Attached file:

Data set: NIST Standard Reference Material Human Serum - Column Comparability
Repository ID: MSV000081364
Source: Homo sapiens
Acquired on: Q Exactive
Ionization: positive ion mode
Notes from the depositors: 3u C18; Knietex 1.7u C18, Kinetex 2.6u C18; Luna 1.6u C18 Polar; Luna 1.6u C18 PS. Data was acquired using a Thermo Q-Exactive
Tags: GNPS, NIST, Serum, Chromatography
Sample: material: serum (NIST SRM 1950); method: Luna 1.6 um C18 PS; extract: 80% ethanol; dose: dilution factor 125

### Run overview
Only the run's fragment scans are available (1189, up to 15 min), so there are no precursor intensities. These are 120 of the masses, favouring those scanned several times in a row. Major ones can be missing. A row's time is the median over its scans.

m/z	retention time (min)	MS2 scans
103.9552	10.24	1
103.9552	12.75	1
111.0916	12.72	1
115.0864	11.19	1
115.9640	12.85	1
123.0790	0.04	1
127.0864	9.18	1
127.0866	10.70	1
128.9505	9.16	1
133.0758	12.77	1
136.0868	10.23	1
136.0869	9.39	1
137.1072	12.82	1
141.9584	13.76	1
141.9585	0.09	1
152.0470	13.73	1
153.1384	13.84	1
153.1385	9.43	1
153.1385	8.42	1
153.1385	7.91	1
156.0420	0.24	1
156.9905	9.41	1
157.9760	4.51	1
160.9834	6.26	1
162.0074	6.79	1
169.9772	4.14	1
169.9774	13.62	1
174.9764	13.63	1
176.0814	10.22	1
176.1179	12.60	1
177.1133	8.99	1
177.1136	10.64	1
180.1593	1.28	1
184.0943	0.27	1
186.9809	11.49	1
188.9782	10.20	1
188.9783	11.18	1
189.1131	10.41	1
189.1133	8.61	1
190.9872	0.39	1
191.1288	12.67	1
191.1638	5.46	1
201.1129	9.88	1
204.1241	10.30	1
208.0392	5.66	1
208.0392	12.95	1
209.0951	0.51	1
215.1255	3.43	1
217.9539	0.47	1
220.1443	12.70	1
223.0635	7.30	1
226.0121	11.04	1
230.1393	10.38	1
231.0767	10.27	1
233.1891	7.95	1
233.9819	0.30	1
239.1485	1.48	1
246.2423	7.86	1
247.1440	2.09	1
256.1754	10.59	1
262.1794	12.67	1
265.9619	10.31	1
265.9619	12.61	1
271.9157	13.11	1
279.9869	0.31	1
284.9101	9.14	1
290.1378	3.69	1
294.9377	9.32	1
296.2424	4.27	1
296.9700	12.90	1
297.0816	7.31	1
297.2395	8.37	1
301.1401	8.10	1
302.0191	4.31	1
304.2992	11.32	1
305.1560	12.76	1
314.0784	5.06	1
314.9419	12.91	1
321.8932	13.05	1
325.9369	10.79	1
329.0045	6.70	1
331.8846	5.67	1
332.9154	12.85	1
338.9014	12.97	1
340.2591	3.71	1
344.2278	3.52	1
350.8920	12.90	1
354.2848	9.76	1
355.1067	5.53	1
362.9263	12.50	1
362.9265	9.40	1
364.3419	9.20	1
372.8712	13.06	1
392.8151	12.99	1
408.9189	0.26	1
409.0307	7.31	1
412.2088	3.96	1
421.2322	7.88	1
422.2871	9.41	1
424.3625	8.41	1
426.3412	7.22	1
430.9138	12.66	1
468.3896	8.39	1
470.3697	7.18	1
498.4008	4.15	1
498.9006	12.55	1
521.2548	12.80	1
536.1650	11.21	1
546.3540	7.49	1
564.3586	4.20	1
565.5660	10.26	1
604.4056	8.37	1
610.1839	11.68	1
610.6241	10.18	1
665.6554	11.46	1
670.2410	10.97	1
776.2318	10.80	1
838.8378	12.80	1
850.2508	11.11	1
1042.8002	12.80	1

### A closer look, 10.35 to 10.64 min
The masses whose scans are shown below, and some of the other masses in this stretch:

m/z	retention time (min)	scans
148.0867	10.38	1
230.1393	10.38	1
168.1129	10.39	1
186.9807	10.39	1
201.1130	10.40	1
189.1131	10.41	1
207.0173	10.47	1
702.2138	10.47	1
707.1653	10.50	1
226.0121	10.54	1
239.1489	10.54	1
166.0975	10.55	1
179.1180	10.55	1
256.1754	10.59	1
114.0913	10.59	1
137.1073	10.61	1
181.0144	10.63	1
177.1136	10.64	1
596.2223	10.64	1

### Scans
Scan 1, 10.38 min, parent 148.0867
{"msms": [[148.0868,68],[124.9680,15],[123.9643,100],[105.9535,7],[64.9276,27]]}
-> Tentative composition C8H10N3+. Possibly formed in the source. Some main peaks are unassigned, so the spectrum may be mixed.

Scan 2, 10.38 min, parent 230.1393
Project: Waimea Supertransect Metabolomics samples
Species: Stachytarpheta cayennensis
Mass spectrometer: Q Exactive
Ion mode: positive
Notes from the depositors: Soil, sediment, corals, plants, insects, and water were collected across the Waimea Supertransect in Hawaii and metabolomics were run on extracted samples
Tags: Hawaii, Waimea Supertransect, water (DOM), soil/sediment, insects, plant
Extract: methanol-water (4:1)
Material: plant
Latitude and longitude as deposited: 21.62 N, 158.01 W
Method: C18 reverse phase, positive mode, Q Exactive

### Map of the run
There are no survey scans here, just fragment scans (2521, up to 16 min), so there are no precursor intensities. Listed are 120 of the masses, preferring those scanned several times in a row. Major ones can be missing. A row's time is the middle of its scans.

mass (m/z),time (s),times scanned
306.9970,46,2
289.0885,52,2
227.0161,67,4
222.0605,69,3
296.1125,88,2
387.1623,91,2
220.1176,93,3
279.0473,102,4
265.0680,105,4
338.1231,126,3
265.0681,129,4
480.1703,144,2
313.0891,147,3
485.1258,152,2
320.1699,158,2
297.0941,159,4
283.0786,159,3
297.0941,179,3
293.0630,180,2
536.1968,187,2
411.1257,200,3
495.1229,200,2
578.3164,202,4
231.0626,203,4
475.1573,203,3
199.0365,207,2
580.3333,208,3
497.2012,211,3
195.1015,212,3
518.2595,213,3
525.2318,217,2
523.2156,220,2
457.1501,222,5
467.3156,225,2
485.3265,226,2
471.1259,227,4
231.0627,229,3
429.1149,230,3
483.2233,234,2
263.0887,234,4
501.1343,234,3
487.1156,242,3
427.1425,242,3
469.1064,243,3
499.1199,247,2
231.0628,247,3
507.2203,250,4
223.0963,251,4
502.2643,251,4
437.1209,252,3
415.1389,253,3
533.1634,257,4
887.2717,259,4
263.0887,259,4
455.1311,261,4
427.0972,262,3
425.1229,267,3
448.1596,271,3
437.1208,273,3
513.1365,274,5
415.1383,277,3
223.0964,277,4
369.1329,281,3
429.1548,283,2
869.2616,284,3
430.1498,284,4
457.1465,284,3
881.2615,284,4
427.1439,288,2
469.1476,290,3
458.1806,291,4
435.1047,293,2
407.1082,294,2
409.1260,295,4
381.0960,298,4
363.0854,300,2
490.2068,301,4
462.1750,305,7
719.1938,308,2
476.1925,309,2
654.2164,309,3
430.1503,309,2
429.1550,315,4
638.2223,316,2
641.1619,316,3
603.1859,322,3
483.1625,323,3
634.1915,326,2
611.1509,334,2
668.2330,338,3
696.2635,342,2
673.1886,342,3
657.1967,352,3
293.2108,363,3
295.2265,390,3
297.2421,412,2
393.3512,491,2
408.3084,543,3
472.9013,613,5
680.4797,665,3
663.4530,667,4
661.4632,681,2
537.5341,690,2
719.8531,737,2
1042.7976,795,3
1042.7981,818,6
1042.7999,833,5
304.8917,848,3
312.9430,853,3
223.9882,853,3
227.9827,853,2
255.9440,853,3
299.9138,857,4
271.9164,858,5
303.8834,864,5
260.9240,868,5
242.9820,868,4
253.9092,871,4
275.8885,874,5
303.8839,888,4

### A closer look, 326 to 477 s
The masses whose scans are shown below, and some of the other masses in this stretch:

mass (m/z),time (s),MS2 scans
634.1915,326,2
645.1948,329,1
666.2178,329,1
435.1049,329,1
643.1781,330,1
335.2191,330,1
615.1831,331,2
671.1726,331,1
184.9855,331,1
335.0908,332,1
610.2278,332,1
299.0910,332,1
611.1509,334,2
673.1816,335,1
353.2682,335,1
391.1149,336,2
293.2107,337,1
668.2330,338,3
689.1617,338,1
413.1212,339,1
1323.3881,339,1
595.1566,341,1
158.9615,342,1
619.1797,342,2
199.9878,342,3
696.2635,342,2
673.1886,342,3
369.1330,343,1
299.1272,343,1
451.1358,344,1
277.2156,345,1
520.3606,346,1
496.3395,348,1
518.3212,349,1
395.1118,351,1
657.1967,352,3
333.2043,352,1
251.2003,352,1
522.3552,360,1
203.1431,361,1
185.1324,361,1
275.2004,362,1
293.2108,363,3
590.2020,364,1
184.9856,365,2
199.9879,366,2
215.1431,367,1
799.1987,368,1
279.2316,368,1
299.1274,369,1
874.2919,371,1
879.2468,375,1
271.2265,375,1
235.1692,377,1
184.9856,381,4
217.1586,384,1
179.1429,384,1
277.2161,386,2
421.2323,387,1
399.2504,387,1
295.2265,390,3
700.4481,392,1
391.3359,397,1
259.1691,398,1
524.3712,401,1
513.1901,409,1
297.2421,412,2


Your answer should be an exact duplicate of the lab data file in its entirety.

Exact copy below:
Data set: NIST Standard Reference Material Human Serum - Column Comparability
Repository ID: MSV000081364
Source: Homo sapiens
Acquired on: Q Exactive
Ionization: positive ion mode
Notes from the depositors: 3u C18; Knietex 1.7u C18, Kinetex 2.6u C18; Luna 1.6u C18 Polar; Luna 1.6u C18 PS. Data was acquired using a Thermo Q-Exactive
Tags: GNPS, NIST, Serum, Chromatography
Sample: material: serum (NIST SRM 1950); method: Luna 1.6 um C18 PS; extract: 80% ethanol; dose: dilution factor 125

### Run overview
Only the run's fragment scans are available (1189, up to 15 min), so there are no precursor intensities. These are 120 of the masses, favouring those scanned several times in a row. Major ones can be missing. A row's time is the median over its scans.

m/z	retention time (min)	MS2 scans
103.9552	10.24	1
103.9552	12.75	1
111.0916	12.72	1
115.0864	11.19	1
115.9640	12.85	1
123.0790	0.04	1
127.0864	9.18	1
127.0866	10.70	1
128.9505	9.16	1
133.0758	12.77	1
136.0868	10.23	1
136.0869	9.39	1
137.1072	12.82	1
141.9584	13.76	1
141.9585	0.09	1
152.0470	13.73	1
153.1384	13.84	1
153.1385	9.43	1
153.1385	8.42	1
153.1385	7.91	1
156.0420	0.24	1
156.9905	9.41	1
157.9760	4.51	1
160.9834	6.26	1
162.0074	6.79	1
169.9772	4.14	1
169.9774	13.62	1
174.9764	13.63	1
176.0814	10.22	1
176.1179	12.60	1
177.1133	8.99	1
177.1136	10.64	1
180.1593	1.28	1
184.0943	0.27	1
186.9809	11.49	1
188.9782	10.20	1
188.9783	11.18	1
189.1131	10.41	1
189.1133	8.61	1
190.9872	0.39	1
191.1288	12.67	1
191.1638	5.46	1
201.1129	9.88	1
204.1241	10.30	1
208.0392	5.66	1
208.0392	12.95	1
209.0951	0.51	1
215.1255	3.43	1
217.9539	0.47	1
220.1443	12.70	1
223.0635	7.30	1
226.0121	11.04	1
230.1393	10.38	1
231.0767	10.27	1
233.1891	7.95	1
233.9819	0.30	1
239.1485	1.48	1
246.2423	7.86	1
247.1440	2.09	1
256.1754	10.59	1
262.1794	12.67	1
265.9619	10.31	1
265.9619	12.61	1
271.9157	13.11	1
279.9869	0.31	1
284.9101	9.14	1
290.1378	3.69	1
294.9377	9.32	1
296.2424	4.27	1
296.9700	12.90	1
297.0816	7.31	1
297.2395	8.37	1
301.1401	8.10	1
302.0191	4.31	1
304.2992	11.32	1
305.1560	12.76	1
314.0784	5.06	1
314.9419	12.91	1
321.8932	13.05	1
325.9369	10.79	1
329.0045	6.70	1
331.8846	5.67	1
332.9154	12.85	1
338.9014	12.97	1
340.2591	3.71	1
344.2278	3.52	1
350.8920	12.90	1
354.2848	9.76	1
355.1067	5.53	1
362.9263	12.50	1
362.9265	9.40	1
364.3419	9.20	1
372.8712	13.06	1
392.8151	12.99	1
408.9189	0.26	1
409.0307	7.31	1
412.2088	3.96	1
421.2322	7.88	1
422.2871	9.41	1
424.3625	8.41	1
426.3412	7.22	1
430.9138	12.66	1
468.3896	8.39	1
470.3697	7.18	1
498.4008	4.15	1
498.9006	12.55	1
521.2548	12.80	1
536.1650	11.21	1
546.3540	7.49	1
564.3586	4.20	1
565.5660	10.26	1
604.4056	8.37	1
610.1839	11.68	1
610.6241	10.18	1
665.6554	11.46	1
670.2410	10.97	1
776.2318	10.80	1
838.8378	12.80	1
850.2508	11.11	1
1042.8002	12.80	1

### A closer look, 10.35 to 10.64 min
The masses whose scans are shown below, and some of the other masses in this stretch:

m/z	retention time (min)	scans
148.0867	10.38	1
230.1393	10.38	1
168.1129	10.39	1
186.9807	10.39	1
201.1130	10.40	1
189.1131	10.41	1
207.0173	10.47	1
702.2138	10.47	1
707.1653	10.50	1
226.0121	10.54	1
239.1489	10.54	1
166.0975	10.55	1
179.1180	10.55	1
256.1754	10.59	1
114.0913	10.59	1
137.1073	10.61	1
181.0144	10.63	1
177.1136	10.64	1
596.2223	10.64	1

### Scans
Scan 1, 10.38 min, parent 148.0867
{"msms": [[148.0868,68],[124.9680,15],[123.9643,100],[105.9535,7],[64.9276,27]]}
-> Tentative composition C8H10N3+. Possibly formed in the source. Some main peaks are unassigned, so the spectrum may be mixed.

Scan 2, 10.38 min, parent 230.1393
Project: Waimea Supertransect Metabolomics samples
Species: Stachytarpheta cayennensis
Mass spectrometer: Q Exactive
Ion mode: positive
Notes from the depositors: Soil, sediment, corals, plants, insects, and water were collected across the Waimea Supertransect in Hawaii and metabolomics were run on extracted samples
Tags: Hawaii, Waimea Supertransect, water (DOM), soil/sediment, insects, plant
Extract: methanol-water (4:1)
Material: plant
Latitude and longitude as deposited: 21.62 N, 158.01 W
Method: C18 reverse phase, positive mode, Q Exactive

### Map of the run
There are no survey scans here, just fragment scans (2521, up to 16 min), so there are no precursor intensities. Listed are 120 of the masses, preferring those scanned several times in a row. Major ones can be missing. A row's time is the middle of its scans.

mass (m/z),time (s),times scanned
306.9970,46,2
289.0885,52,2
227.0161,67,4
222.0605,69,3
296.1125,88,2
387.1623,91,2
220.1176,93,3
279.0473,102,4
265.0680,105,4
338.1231,126,3
265.0681,129,4
480.1703,144,2
313.0891,147,3
485.1258,152,2
320.1699,158,2
297.0941,159,4
283.0786,159,3
297.0941,179,3
293.0630,180,2
536.1968,187,2
411.1257,200,3
495.1229,200,2
578.3164,202,4
231.0626,203,4
475.1573,203,3
199.0365,207,2
580.3333,208,3
497.2012,211,3
195.1015,212,3
518.2595,213,3
525.2318,217,2
523.2156,220,2
457.1501,222,5
467.3156,225,2
485.3265,226,2
471.1259,227,4
231.0627,229,3
429.1149,230,3
483.2233,234,2
263.0887,234,4
501.1343,234,3
487.1156,242,3
427.1425,242,3
469.1064,243,3
499.1199,247,2
231.0628,247,3
507.2203,250,4
223.0963,251,4
502.2643,251,4
437.1209,252,3
415.1389,253,3
533.1634,257,4
887.2717,259,4
263.0887,259,4
455.1311,261,4
427.0972,262,3
425.1229,267,3
448.1596,271,3
437.1208,273,3
513.1365,274,5
415.1383,277,3
223.0964,277,4
369.1329,281,3
429.1548,283,2
869.2616,284,3
430.1498,284,4
457.1465,284,3
881.2615,284,4
427.1439,288,2
469.1476,290,3
458.1806,291,4
435.1047,293,2
407.1082,294,2
409.1260,295,4
381.0960,298,4
363.0854,300,2
490.2068,301,4
462.1750,305,7
719.1938,308,2
476.1925,309,2
654.2164,309,3
430.1503,309,2
429.1550,315,4
638.2223,316,2
641.1619,316,3
603.1859,322,3
483.1625,323,3
634.1915,326,2
611.1509,334,2
668.2330,338,3
696.2635,342,2
673.1886,342,3
657.1967,352,3
293.2108,363,3
295.2265,390,3
297.2421,412,2
393.3512,491,2
408.3084,543,3
472.9013,613,5
680.4797,665,3
663.4530,667,4
661.4632,681,2
537.5341,690,2
719.8531,737,2
1042.7976,795,3
1042.7981,818,6
1042.7999,833,5
304.8917,848,3
312.9430,853,3
223.9882,853,3
227.9827,853,2
255.9440,853,3
299.9138,857,4
271.9164,858,5
303.8834,864,5
260.9240,868,5
242.9820,868,4
253.9092,871,4
275.8885,874,5
303.8839,888,4

### A closer look, 326 to 477 s
The masses whose scans are shown below, and some of the other masses in this stretch:

mass (m/z),time (s),MS2 scans
634.1915,326,2
645.1948,329,1
666.2178,329,1
435.1049,329,1
643.1781,330,1
335.2191,330,1
615.1831,331,2
671.1726,331,1
184.9855,331,1
335.0908,332,1
610.2278,332,1
299.0910,332,1
611.1509,334,2
673.1816,335,1
353.2682,335,1
391.1149,336,2
293.2107,337,1
668.2330,338,3
689.1617,338,1
413.1212,339,1
1323.3881,339,1
595.1566,341,1
158.9615,342,1
619.1797,342,2
199.9878,342,3
696.2635,342,2
673.1886,342,3
369.1330,343,1
299.1272,343,1
451.1358,344,1
277.2156,345,1
520.3606,346,1
496.3395,348,1
518.3212,349,1
395.1118,351,1
657.1967,352,3
333.2043,352,1
251.2003,352,1
522.3552,360,1
203.1431,361,1
185.1324,361,1
275.2004,362,1
293.2108,363,3
590.2020,364,1
184.9856,365,2
199.9879,366,2
215.1431,367,1
799.1987,368,1
279.2316,368,1
299.1274,369,1
874.2919,371,1
879.2468,375,1
271.2265,375,1
235.1692,377,1
184.9856,381,4
217.1586,384,1
179.1429,384,1
277.2161,386,2
421.2323,387,1
399.2504,387,1
295.2265,390,3
700.4481,392,1
391.3359,397,1
259.1691,398,1
524.3712,401,1
513.1901,409,1
297.2421,412,2